In the arrangement used by Alexander et al the central and the subscriber or work station antennae are essentially the same. The concept is to totally flood the whole work space and to use these antennae structures to transmit and receive data between the central or main computer and each of the work or subscriber stations.
It has also been suggested to combine spread spectrum techniques with the use of radio frequency for intraoffice communication, see Pahlavana "Wireless communication for office information networks" IEEE Communications Magazine, Vol 23, June 1985.
It is an object of the present invention to provide an intrabuilding wireless communication system adapted to reduce radiation hazards in the work place and permit operation using frequencies in the extremely high frequency range.
It is also an object of the present invention to provide a new antennae system namely a specific node antenna and/or an improved dielectric rectangular rod antenna.
Broadly, the present invention relates to an intrabuilding wireless multi-access communication system for use within a work space comprising, a primary antenna system transmitting coded signals and supplying radiation substantially only within a first zone occupying only a portion of said work space, a second zone substantially free of radiation and occupying substantially the remainder of said work space, said first zone being positioned adjacent to an upper boundary of said work space, work stations within said second zone, each of said work stations having a secondary antenna system connected thereto, each said secondary antenna system having an antenna positioned within said first zone and oriented relative to said primary antenna to receive and transmit signals between said primary and said secondary antennae.
Preferably said secondary antennae will transmit radiation and coded signals substantially only within said first zone.
Preferably said first zone will be spaced from a floor of said work space by about 2 meters to provide a radiation free zone substantially equivalent in height to the height of workers working in said work space.
The primary antenna will preferably be a node antenna and will comprise a pair of substantially mirror image frusta-conical disks having their conical axes in axial alignment and with their minor diameter ends in space substantially parallel facing relationship to provide a gap therebetween, a wave guide for delivering energy to and from said antenna and an axially extending probe along said conical axis of one of said disks, said probe terminating at one end in a first antenna structure located within said gap and at its opposite end in a second antenna structure located within said waveguide, whereby said probe conveys energy between said waveguide and said gap.
The longitudinal axis of said waveguide is perpendicular to said conical axes and preferably will be radial relative to said conical axes.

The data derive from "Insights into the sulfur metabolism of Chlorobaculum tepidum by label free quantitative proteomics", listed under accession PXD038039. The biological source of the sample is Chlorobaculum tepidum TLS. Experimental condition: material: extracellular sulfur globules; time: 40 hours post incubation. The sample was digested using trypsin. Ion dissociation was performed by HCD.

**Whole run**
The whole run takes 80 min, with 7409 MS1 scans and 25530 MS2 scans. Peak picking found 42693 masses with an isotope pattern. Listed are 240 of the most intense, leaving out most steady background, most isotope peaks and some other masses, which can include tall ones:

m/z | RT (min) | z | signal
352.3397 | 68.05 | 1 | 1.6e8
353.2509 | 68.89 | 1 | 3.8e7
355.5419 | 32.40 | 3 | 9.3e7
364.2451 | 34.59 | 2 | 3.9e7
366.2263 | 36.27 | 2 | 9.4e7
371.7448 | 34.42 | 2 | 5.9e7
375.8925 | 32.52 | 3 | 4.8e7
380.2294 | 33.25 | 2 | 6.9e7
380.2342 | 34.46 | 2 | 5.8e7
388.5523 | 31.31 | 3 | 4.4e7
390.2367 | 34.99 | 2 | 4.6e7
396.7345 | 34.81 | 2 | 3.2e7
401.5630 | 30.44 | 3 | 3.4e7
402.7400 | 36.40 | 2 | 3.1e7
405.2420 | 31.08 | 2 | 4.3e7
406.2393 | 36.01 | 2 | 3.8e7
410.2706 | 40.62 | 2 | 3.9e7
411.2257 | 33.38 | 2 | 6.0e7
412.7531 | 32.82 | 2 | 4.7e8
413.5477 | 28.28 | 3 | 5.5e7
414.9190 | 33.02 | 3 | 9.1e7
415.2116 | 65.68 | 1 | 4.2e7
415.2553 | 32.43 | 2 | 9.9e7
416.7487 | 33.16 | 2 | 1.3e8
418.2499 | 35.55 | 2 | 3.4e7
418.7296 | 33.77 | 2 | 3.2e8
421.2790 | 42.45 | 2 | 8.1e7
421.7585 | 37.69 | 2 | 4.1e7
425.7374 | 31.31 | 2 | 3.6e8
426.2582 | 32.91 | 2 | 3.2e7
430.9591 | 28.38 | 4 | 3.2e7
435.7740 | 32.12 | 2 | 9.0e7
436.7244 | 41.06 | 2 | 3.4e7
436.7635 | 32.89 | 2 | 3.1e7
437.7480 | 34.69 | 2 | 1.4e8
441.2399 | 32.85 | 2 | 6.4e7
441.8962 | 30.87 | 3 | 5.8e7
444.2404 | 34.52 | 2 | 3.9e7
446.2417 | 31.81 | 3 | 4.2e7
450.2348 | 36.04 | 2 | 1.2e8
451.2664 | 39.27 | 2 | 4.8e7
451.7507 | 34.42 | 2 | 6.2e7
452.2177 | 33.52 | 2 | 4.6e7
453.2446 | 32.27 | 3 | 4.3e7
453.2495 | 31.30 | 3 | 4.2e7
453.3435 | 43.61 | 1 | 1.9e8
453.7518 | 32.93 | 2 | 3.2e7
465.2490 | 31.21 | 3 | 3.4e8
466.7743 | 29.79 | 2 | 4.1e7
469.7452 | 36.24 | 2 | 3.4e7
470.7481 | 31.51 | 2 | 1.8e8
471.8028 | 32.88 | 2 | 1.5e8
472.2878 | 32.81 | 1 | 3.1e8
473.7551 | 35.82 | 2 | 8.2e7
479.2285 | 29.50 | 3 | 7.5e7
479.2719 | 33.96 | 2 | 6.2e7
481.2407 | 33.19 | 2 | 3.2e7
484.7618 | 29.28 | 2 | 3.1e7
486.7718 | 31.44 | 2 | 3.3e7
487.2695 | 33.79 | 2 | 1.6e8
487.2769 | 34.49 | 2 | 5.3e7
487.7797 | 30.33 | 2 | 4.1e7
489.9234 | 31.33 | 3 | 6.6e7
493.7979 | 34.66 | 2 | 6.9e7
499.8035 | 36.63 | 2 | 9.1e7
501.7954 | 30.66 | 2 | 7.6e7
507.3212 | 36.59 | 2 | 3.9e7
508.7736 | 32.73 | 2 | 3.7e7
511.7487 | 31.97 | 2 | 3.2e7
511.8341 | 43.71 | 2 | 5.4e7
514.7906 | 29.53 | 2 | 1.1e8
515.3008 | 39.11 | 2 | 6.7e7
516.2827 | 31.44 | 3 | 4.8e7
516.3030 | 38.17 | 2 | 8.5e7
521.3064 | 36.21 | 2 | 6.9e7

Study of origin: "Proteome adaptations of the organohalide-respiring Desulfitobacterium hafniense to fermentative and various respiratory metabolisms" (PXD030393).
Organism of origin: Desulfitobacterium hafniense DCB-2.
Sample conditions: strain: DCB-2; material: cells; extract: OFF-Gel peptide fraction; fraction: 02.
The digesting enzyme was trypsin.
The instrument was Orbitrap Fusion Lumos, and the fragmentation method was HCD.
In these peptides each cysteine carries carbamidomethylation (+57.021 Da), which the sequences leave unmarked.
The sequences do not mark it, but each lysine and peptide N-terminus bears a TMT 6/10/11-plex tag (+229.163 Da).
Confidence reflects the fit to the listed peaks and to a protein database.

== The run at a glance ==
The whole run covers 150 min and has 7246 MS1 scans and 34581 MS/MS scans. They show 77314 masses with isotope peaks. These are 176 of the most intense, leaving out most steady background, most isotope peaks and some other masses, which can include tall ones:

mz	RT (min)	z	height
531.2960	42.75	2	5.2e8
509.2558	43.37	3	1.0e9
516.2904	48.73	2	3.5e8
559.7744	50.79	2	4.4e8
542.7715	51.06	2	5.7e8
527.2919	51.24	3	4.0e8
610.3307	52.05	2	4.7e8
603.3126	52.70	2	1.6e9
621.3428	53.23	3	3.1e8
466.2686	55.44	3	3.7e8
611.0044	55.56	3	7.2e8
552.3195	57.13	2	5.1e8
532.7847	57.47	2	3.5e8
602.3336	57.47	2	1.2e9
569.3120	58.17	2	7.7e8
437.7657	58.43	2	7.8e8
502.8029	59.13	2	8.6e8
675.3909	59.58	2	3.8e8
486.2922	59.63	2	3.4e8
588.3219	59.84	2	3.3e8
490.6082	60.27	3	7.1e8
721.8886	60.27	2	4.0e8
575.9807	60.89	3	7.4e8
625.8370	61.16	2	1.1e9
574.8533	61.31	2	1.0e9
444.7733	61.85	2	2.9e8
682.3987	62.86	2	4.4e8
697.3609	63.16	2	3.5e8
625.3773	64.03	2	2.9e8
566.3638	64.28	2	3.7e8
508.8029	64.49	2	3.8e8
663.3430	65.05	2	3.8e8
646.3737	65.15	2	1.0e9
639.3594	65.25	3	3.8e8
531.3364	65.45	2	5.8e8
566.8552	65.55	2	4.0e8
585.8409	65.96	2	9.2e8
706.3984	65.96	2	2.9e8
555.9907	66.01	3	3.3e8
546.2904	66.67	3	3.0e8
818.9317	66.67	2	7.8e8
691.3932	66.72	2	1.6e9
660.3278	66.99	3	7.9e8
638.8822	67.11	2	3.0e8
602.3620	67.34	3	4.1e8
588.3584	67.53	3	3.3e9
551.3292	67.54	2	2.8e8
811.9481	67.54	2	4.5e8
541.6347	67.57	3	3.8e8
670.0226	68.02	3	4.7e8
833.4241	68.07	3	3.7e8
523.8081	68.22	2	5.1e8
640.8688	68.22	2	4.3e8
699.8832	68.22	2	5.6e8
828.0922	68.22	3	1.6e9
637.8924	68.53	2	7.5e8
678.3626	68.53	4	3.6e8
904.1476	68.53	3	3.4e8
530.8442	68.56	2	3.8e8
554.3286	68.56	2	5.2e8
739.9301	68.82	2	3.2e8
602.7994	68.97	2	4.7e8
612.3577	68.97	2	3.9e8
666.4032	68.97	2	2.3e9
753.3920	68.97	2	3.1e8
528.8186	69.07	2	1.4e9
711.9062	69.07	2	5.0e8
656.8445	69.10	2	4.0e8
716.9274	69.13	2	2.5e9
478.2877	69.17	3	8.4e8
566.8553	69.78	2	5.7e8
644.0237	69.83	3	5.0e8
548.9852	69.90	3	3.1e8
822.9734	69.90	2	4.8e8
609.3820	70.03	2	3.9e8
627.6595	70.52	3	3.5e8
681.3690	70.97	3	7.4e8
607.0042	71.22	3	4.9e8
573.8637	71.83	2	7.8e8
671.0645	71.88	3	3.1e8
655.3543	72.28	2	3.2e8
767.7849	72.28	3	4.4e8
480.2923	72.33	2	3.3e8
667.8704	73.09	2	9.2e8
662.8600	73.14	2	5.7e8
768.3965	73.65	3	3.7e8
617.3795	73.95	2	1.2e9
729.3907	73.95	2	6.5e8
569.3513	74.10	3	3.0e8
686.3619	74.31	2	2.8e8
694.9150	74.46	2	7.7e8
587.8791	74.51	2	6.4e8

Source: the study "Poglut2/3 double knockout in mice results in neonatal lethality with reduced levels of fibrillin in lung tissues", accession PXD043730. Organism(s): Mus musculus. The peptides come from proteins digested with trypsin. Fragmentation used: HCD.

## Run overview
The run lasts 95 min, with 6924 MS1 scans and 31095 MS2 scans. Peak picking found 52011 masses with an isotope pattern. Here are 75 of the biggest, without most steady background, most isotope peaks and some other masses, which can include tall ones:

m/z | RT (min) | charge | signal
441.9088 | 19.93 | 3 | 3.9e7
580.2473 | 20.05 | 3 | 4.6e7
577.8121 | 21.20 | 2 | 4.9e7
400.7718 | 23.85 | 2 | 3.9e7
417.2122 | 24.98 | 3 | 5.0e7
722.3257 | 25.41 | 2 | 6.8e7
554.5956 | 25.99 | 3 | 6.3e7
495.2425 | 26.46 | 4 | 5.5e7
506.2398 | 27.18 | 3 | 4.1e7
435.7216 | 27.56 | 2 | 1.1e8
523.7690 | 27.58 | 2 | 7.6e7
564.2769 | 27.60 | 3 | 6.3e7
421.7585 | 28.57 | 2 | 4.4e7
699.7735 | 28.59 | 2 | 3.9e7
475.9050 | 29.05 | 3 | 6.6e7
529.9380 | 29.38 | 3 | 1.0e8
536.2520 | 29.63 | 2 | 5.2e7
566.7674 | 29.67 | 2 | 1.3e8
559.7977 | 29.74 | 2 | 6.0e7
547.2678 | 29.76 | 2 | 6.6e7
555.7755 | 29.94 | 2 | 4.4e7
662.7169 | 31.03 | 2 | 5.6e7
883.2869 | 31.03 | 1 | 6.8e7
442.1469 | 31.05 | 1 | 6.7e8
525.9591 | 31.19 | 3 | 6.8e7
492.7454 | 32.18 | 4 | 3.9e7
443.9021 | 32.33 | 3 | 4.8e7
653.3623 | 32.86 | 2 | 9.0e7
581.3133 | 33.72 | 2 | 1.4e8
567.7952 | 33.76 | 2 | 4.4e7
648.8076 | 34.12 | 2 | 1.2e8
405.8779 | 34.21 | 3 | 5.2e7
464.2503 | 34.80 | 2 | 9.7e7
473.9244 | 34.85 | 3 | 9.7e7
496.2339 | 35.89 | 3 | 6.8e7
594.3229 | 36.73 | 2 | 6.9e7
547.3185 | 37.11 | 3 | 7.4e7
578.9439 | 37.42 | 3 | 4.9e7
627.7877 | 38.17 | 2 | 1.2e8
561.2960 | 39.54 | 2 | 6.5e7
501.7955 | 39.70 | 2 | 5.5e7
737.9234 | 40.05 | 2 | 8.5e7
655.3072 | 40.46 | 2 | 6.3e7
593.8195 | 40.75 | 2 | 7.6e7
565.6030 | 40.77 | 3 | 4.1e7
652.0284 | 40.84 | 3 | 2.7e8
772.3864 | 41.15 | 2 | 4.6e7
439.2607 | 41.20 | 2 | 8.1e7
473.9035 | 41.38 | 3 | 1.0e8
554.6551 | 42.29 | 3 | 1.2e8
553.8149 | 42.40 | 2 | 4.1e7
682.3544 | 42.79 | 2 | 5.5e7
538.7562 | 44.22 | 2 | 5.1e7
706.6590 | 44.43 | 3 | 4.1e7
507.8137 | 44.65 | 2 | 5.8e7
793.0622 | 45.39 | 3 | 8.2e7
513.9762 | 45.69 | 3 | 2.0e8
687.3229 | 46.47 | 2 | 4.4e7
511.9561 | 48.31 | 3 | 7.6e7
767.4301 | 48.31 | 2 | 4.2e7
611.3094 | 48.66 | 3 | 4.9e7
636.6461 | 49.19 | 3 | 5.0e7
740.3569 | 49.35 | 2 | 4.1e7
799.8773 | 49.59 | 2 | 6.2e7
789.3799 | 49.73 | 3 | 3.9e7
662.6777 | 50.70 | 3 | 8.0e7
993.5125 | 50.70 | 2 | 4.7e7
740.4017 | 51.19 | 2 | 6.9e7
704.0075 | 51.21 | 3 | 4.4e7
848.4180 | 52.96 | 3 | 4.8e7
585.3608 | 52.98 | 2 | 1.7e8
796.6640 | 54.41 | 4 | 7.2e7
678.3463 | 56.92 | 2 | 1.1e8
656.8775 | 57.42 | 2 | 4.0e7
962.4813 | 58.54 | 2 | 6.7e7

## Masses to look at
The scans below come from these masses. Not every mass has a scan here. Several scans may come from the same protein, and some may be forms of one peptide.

Preferably the secondary antenna for each said work station will comprise a special type of dielectric rectangular rod antenna including a waveguide and a flared dielectric element extending from said waveguide, said dielectric element having two pairs of opposed planar sides, at least one of said pairs of opposed sides having sides diverging from each other at an included angle symmetric with the longitudinal axis of said waveguide from which said dielectric element extends.
Preferably said included angle will be about 10 degrees.
Further features, objects and advantages will be evident from the following detailed description of the present invention taken in conjunction with the accompanying drawings in which;
FIG. 1 is a side elevation schematically illustrating a work space and the accompanying equipment for practicing the present invention.
FIG. 2 is a schematic example of one form of circuitry that may be used to operate the main node antenna of the present invention.
FIG. 3 is a schematic representation of a transmitting and receiving system for a typical work or subscriber station.
FIG. 4 is a plan view of a node antenna constructed in accordance with the present invention.
FIG. 5 is a side elevation view partly in section of the node antenna of the present invention.
FIG. 6 is a partial schematic section on the line 6 - 6 of FIG. 5 showing the probe (co-axial cable) delivering the signals between the waveguide and the gap.
FIG. 7 is a schematic isometric illustration of a preferred type of subscriber antenna which is a special type dielectric rectangular rod antenna.
FIG. 8 illustrates the radiation pattern of the omni-directional antenna illustrated in FIGS. 4, 5 and 6.
FIG. 9 illustrates the radiation pattern of the antenna illustrated in FIG. 7.
As shown in FIG. 1 a work space 10 is bounded by a ceiling 12 floor 14 and side walls 16 and 18 and end walls (not indicated). The work space 10 is composed of a first zone 20 and a second zone 22. The first zone 20 (radiation zone) extends from the ceiling 12 down toward the floor 14 a distance h which normally will be about h=1meter. The transmission energy for the communication system from each of the antennae is all directed into the first zone will be described hereinbelow so that the whole upper volume of the work space 10 forms a radiation zone 20.